National security adviser Susan Rice knows something about being attacked while on the job, especially as a black woman in a field dominated by white men.
On Wednesday, Rice had great advice for dealing with racists and diversity haters for the 2016 graduates of Florida International University in Miami, where she was the commencement speaker.
Here's an excerpt from her speech:
"Now, there are voices out there that disparage our diversity—that question whether America should welcome people of all races, religions, and creeds. Those voices can be loud. They can be intimidating. They can make us feel like we don't belong. But, you know what? Let fear be their problem, not yours. Shake it off. Ignore the haters. And, don't you dare let them slow you down."
Rice is speaking from experience. As one of the Obama administration's senior diplomats, Rice was tasked with helping the White House explain the 2012 attacks on an U.S. embassy in Benghazi, Libya. Conservative leaders and pundits in Washington drug her name through the mud for what they deemed "an unsatisfactory explanation of the attack" that left an American ambassador and a staff member dead.
The criticism turned ugly. Rice's haters led a campaign against her nomination for secretary of state. But instead of stooping to her naysayers' level, Rice, who was serving as U.N. ambassador at the time, graciously bowed out of consideration. In 2013, President Obama tapped her to be his national security adviser.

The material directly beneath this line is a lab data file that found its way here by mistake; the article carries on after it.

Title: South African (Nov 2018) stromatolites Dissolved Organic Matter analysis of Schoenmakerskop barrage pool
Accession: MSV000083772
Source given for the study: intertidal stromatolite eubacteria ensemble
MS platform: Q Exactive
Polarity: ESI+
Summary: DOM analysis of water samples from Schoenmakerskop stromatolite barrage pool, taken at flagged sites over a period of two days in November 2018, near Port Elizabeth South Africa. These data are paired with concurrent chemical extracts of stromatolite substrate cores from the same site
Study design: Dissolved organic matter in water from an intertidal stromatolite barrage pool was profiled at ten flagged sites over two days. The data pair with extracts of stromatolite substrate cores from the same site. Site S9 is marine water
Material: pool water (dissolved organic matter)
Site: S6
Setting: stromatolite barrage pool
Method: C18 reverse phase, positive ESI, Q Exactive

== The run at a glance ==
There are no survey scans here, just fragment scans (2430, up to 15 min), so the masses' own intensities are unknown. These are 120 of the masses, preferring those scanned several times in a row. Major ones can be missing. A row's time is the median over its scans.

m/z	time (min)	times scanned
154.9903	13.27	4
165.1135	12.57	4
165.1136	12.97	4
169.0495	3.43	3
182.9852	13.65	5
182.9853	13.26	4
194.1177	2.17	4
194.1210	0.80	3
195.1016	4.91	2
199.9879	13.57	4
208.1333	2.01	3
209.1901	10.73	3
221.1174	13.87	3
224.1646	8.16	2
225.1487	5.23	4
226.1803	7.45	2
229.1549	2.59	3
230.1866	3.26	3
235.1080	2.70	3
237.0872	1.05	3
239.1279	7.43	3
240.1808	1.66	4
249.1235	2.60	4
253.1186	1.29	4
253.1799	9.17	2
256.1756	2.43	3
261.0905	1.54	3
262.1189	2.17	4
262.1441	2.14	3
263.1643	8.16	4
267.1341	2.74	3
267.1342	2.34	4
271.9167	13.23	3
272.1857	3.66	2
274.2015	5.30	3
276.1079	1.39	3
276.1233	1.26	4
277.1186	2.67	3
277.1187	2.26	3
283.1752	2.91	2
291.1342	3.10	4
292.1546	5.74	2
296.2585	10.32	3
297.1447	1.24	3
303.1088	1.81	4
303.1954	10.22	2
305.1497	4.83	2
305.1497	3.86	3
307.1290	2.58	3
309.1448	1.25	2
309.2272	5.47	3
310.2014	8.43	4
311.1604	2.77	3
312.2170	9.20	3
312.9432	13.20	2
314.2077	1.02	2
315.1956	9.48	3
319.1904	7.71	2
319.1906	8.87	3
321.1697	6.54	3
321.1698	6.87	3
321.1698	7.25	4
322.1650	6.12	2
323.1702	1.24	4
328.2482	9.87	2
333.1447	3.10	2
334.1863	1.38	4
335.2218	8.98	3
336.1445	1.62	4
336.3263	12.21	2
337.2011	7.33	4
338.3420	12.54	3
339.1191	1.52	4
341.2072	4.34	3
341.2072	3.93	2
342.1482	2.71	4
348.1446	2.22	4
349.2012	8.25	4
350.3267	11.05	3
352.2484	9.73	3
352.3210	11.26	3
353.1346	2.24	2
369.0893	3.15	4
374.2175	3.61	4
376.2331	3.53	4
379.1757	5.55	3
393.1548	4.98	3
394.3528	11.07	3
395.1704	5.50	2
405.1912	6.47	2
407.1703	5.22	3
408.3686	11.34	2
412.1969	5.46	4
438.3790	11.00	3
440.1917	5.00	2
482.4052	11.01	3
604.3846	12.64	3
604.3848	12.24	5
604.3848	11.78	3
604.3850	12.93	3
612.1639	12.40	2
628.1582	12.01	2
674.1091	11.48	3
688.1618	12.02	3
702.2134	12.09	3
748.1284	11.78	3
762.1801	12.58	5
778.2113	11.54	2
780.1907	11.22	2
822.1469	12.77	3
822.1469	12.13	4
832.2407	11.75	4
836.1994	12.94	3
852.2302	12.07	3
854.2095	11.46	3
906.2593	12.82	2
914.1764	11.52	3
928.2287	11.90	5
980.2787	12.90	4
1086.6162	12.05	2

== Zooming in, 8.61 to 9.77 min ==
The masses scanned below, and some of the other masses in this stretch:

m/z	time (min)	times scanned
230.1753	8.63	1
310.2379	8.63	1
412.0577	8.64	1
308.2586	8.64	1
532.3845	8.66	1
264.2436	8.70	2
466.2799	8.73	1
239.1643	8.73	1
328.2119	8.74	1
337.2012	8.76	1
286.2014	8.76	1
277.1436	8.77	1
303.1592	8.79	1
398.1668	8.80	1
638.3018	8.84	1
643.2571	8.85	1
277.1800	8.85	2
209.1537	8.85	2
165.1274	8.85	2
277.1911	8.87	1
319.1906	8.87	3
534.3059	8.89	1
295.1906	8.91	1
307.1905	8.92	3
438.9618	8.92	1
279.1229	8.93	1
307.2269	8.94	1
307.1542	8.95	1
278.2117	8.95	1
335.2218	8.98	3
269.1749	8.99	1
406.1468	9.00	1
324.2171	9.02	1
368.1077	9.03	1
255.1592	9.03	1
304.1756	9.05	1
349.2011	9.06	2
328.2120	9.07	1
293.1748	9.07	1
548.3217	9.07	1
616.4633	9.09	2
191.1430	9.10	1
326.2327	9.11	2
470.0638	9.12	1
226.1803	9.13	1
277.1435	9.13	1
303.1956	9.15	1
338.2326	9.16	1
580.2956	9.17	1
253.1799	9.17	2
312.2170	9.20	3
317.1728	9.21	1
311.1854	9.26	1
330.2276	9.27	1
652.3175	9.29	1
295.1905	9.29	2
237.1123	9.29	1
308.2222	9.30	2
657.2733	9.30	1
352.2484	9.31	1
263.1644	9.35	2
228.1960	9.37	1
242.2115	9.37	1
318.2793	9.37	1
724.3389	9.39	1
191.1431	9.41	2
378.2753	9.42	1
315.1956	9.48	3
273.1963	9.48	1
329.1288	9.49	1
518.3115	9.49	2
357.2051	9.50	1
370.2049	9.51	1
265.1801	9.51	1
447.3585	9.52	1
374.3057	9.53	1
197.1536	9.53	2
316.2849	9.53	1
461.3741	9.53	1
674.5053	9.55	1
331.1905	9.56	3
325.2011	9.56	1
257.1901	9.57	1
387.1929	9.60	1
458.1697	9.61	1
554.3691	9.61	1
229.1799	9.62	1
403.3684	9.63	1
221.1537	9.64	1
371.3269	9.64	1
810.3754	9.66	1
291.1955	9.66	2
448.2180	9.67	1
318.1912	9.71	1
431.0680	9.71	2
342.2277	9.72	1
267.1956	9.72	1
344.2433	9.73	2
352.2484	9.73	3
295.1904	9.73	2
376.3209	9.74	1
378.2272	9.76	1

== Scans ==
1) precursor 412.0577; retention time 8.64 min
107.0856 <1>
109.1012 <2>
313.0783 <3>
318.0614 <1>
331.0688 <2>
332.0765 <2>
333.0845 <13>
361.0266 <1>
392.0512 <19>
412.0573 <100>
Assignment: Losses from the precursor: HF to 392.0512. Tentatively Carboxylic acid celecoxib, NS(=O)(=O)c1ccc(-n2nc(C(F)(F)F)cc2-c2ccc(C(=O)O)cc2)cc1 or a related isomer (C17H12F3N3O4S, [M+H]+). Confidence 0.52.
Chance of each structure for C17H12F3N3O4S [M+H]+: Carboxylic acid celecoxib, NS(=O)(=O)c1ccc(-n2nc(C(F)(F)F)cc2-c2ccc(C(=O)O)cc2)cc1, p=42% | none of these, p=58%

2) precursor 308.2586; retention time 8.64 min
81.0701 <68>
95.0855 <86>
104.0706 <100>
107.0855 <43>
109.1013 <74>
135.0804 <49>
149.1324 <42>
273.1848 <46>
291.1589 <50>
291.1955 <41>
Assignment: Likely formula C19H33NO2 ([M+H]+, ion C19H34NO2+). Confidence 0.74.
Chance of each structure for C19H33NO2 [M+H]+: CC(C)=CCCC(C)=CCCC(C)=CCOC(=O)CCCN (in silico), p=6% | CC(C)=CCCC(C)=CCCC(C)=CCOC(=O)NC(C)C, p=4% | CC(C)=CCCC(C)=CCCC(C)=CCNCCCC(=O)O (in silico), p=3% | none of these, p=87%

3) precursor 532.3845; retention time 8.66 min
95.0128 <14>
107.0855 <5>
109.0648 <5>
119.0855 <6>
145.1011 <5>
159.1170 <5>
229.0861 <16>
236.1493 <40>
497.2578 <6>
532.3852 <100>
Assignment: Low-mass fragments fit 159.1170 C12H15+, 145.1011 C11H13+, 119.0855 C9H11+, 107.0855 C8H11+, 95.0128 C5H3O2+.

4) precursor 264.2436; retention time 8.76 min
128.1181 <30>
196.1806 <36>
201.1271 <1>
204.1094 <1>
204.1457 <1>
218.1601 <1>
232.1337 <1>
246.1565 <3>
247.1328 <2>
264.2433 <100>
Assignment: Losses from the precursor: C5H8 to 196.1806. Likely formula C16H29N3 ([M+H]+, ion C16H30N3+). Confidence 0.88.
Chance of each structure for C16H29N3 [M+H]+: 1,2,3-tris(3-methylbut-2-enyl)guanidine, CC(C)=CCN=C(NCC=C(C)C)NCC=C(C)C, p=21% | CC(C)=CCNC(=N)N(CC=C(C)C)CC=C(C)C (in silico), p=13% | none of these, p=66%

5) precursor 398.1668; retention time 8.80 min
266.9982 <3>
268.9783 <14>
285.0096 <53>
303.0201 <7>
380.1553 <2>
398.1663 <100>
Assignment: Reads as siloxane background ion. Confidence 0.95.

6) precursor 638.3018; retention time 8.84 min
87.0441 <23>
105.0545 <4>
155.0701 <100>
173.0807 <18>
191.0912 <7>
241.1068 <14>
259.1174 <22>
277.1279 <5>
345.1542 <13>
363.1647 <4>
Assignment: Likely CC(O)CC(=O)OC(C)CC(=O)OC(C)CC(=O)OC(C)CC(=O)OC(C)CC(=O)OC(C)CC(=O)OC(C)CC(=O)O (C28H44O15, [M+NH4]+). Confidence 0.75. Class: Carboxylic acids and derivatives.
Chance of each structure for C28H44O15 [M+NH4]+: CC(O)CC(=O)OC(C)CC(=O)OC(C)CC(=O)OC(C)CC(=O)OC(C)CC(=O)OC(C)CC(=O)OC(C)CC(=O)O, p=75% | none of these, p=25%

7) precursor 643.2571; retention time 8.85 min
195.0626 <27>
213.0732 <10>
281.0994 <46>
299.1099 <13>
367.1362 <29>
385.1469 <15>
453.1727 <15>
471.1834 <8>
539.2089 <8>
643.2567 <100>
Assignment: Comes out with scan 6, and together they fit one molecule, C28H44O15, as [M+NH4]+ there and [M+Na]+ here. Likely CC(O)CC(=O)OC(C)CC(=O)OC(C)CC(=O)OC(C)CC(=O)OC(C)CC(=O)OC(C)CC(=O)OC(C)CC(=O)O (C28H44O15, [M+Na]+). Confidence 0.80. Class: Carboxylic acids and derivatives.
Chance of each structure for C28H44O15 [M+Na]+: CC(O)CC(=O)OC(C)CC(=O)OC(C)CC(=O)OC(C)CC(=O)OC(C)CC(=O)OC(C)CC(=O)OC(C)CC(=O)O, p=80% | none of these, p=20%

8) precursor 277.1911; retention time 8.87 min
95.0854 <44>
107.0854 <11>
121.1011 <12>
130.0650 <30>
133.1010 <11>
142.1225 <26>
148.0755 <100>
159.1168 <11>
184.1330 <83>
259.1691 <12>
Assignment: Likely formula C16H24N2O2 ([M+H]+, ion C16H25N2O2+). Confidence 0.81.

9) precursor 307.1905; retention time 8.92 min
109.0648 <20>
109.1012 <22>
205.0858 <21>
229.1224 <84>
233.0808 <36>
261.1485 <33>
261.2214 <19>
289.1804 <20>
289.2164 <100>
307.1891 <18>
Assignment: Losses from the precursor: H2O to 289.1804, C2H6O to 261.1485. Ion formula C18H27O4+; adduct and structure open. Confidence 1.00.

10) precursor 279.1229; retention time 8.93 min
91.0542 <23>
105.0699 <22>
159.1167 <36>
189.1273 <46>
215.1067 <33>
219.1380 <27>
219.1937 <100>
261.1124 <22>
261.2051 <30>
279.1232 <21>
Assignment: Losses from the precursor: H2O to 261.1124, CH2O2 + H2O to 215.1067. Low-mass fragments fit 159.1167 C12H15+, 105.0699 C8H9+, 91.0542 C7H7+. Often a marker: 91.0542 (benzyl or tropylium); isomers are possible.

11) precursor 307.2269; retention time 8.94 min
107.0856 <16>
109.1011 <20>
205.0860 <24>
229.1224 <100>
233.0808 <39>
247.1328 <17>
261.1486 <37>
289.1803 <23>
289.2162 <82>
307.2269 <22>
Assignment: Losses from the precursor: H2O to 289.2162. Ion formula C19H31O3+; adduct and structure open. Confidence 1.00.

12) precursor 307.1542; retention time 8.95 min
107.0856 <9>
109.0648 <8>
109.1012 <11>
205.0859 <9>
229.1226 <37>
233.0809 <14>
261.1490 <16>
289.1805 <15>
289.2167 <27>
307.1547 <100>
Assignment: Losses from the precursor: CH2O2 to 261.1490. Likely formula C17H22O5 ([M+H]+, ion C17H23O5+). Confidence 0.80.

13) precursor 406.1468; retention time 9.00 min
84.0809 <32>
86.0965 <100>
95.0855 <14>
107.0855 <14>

Diversity is still a big worry for Rice, particularly in the U.S. diplomatic corps.
She told FIU graduates that racial minorities make up less than one-fifth of senior U.S. diplomats, even though people of color are 40% of the nation's population. They are also less than 15% of the nation's top military and intelligence leaders, Rice said.
"Too often, our national security workforce has been what former Florida Senator Bob Graham called 'white, male, and Yale,'" Rice said in her speech. "In the halls of power, in the faces of our national security leaders, America is still not fully reflected."
It matters because "a diverse national security workforce enables us to unlock all our nation's talent," she continued. "As America become more diverse, so do our best people."
Watch the full speech below:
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